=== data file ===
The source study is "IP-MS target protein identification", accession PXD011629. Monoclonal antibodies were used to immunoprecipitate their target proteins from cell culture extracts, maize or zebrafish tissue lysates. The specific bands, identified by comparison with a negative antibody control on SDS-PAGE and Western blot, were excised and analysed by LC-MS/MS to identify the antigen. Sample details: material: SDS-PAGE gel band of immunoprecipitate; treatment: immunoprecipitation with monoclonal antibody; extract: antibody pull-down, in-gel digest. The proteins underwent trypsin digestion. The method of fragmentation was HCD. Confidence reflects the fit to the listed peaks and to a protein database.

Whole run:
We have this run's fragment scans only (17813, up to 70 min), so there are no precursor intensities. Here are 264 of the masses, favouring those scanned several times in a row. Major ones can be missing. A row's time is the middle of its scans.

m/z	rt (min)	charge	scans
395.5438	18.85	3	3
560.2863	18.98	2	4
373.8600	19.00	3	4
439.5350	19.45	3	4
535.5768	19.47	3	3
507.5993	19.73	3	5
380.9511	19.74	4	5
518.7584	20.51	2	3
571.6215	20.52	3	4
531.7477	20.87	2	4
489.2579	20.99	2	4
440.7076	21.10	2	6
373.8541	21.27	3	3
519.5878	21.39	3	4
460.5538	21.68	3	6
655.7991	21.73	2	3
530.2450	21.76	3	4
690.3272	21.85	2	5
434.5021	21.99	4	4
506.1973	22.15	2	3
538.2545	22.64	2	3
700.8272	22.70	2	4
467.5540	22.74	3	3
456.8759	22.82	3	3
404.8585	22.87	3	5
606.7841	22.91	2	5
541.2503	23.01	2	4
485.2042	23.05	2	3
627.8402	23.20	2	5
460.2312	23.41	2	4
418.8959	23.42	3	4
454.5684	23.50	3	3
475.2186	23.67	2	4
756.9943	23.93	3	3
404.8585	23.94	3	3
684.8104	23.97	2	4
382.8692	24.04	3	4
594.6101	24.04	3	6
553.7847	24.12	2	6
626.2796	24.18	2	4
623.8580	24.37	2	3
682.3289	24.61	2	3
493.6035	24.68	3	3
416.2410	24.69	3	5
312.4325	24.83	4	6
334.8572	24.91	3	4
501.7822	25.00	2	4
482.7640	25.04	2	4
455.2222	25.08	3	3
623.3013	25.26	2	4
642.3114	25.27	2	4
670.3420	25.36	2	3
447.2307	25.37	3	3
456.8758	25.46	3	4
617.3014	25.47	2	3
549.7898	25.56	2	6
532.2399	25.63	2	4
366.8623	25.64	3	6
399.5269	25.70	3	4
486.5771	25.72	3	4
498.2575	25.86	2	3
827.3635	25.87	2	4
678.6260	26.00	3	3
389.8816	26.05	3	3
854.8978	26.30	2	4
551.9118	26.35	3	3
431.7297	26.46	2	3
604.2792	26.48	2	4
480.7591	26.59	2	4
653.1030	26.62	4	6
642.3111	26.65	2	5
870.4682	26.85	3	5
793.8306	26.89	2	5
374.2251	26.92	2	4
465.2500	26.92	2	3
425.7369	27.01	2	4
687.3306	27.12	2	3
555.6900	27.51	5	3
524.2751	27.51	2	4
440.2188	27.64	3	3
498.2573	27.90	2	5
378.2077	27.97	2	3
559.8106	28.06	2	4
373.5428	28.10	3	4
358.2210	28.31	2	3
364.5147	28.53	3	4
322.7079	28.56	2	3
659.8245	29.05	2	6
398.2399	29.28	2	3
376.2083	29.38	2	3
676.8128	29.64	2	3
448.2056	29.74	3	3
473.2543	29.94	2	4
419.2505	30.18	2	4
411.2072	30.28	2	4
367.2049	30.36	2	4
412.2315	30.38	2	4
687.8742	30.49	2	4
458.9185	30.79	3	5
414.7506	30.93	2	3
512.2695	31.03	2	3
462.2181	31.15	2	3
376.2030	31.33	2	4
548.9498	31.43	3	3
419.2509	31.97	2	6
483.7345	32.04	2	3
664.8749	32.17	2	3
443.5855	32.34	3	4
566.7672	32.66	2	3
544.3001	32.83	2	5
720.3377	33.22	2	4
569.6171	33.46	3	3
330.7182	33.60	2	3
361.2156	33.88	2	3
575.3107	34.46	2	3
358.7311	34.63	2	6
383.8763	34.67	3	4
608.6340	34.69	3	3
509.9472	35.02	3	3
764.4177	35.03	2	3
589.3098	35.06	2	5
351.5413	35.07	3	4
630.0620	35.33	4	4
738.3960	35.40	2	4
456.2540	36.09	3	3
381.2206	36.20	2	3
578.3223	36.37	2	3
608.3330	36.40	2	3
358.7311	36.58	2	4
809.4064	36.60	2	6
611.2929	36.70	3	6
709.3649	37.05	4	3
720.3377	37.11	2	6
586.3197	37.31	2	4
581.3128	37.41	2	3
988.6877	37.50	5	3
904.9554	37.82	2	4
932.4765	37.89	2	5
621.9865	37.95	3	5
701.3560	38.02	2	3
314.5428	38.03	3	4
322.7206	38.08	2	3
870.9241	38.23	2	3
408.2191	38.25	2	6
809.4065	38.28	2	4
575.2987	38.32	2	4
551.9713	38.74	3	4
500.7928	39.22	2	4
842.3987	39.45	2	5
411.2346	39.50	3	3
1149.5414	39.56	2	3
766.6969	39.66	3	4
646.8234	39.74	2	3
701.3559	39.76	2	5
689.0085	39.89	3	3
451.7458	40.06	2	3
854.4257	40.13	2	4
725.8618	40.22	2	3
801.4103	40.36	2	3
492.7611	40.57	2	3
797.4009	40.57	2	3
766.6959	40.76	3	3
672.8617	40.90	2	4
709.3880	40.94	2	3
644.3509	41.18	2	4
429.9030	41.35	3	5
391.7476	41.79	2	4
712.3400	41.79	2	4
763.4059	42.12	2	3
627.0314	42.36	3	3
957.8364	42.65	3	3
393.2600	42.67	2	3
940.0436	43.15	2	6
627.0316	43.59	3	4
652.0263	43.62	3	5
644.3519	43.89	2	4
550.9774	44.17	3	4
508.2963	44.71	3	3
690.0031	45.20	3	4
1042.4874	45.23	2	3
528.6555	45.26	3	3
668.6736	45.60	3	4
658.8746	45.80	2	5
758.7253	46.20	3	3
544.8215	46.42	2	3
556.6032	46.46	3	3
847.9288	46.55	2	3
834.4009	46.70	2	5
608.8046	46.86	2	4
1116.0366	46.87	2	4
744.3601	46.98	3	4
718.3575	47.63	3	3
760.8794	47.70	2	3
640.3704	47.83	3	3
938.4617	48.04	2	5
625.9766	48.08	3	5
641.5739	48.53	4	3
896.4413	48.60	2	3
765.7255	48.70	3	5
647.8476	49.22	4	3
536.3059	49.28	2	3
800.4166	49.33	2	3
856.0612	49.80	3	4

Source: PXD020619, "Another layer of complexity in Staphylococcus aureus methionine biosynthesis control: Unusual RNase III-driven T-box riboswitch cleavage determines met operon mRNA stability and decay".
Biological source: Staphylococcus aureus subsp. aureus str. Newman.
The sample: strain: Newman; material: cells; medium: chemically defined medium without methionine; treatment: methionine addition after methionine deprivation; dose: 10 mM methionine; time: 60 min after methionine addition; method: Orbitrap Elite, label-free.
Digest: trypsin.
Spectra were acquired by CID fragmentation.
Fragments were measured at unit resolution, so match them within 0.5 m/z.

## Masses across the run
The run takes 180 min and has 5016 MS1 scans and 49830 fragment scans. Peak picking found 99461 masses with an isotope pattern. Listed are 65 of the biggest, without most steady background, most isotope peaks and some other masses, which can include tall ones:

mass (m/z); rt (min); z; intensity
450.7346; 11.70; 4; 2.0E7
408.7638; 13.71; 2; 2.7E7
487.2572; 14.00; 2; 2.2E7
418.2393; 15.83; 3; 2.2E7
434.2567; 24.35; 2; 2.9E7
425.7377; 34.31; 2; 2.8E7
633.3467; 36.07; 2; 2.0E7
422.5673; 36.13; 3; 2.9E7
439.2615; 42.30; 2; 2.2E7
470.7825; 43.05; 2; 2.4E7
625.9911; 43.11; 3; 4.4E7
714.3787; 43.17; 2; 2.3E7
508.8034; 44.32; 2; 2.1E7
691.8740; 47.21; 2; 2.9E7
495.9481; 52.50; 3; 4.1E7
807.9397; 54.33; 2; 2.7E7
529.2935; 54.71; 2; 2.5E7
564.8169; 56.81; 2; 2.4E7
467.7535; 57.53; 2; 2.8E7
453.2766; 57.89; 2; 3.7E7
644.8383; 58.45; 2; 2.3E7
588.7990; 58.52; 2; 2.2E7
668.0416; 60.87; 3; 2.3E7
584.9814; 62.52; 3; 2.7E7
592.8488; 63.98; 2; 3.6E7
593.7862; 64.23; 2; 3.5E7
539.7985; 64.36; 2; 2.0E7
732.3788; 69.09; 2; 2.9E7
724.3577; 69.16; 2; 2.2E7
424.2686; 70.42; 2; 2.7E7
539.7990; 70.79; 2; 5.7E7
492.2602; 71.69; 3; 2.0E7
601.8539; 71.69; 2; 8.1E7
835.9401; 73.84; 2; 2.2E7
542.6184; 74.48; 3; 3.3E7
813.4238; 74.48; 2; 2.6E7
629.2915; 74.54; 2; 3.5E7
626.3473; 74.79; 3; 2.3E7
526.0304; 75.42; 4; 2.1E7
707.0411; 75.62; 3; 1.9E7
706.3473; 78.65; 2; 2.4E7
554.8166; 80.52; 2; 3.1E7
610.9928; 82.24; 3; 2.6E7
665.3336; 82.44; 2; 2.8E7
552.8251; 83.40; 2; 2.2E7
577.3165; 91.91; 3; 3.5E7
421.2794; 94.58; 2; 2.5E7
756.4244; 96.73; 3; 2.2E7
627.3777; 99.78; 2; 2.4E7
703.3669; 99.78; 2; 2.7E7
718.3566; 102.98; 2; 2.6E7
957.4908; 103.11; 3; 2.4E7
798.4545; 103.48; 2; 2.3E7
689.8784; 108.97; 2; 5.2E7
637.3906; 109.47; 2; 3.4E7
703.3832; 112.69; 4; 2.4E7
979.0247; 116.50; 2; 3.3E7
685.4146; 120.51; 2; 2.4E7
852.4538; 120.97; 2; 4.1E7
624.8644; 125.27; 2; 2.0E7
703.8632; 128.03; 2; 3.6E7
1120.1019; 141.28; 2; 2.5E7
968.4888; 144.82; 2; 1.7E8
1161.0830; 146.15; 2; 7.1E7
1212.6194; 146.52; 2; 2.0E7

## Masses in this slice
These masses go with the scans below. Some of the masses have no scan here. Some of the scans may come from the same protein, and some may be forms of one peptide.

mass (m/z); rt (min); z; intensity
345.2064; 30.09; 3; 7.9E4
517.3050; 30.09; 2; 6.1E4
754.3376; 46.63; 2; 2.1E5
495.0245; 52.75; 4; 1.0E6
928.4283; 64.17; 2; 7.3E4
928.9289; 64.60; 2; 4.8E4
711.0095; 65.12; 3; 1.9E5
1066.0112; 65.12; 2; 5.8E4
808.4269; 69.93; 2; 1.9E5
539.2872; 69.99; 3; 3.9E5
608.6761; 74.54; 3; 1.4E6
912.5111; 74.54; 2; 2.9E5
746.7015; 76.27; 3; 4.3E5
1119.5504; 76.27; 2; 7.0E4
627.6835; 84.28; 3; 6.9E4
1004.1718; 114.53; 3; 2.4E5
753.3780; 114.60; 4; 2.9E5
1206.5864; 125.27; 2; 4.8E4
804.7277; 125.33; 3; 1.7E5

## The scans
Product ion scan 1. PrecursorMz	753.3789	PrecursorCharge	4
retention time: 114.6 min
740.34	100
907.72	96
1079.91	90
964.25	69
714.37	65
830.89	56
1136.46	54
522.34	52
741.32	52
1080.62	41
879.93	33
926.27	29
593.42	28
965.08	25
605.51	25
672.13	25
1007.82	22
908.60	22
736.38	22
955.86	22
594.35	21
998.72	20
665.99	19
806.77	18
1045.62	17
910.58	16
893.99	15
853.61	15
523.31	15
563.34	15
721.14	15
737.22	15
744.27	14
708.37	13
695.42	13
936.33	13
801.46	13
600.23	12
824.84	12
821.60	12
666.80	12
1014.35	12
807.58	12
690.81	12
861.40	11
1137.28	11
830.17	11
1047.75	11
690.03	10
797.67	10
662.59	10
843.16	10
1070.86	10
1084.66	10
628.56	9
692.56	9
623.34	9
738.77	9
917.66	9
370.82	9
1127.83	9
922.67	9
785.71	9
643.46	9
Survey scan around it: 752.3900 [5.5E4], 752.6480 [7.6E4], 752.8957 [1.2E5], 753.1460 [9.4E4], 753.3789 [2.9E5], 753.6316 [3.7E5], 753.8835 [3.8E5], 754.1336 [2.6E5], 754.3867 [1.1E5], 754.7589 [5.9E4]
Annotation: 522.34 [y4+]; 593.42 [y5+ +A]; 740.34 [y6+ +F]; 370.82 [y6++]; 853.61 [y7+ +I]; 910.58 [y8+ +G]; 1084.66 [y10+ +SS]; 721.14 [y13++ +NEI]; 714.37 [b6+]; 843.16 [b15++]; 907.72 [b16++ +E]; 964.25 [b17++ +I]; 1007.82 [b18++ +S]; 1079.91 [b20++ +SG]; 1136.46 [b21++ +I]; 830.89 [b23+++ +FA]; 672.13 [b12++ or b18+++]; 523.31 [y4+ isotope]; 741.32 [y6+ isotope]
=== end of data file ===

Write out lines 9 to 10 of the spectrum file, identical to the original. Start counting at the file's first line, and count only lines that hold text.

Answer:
535.5768	19.47	3	3
507.5993	19.73	3	5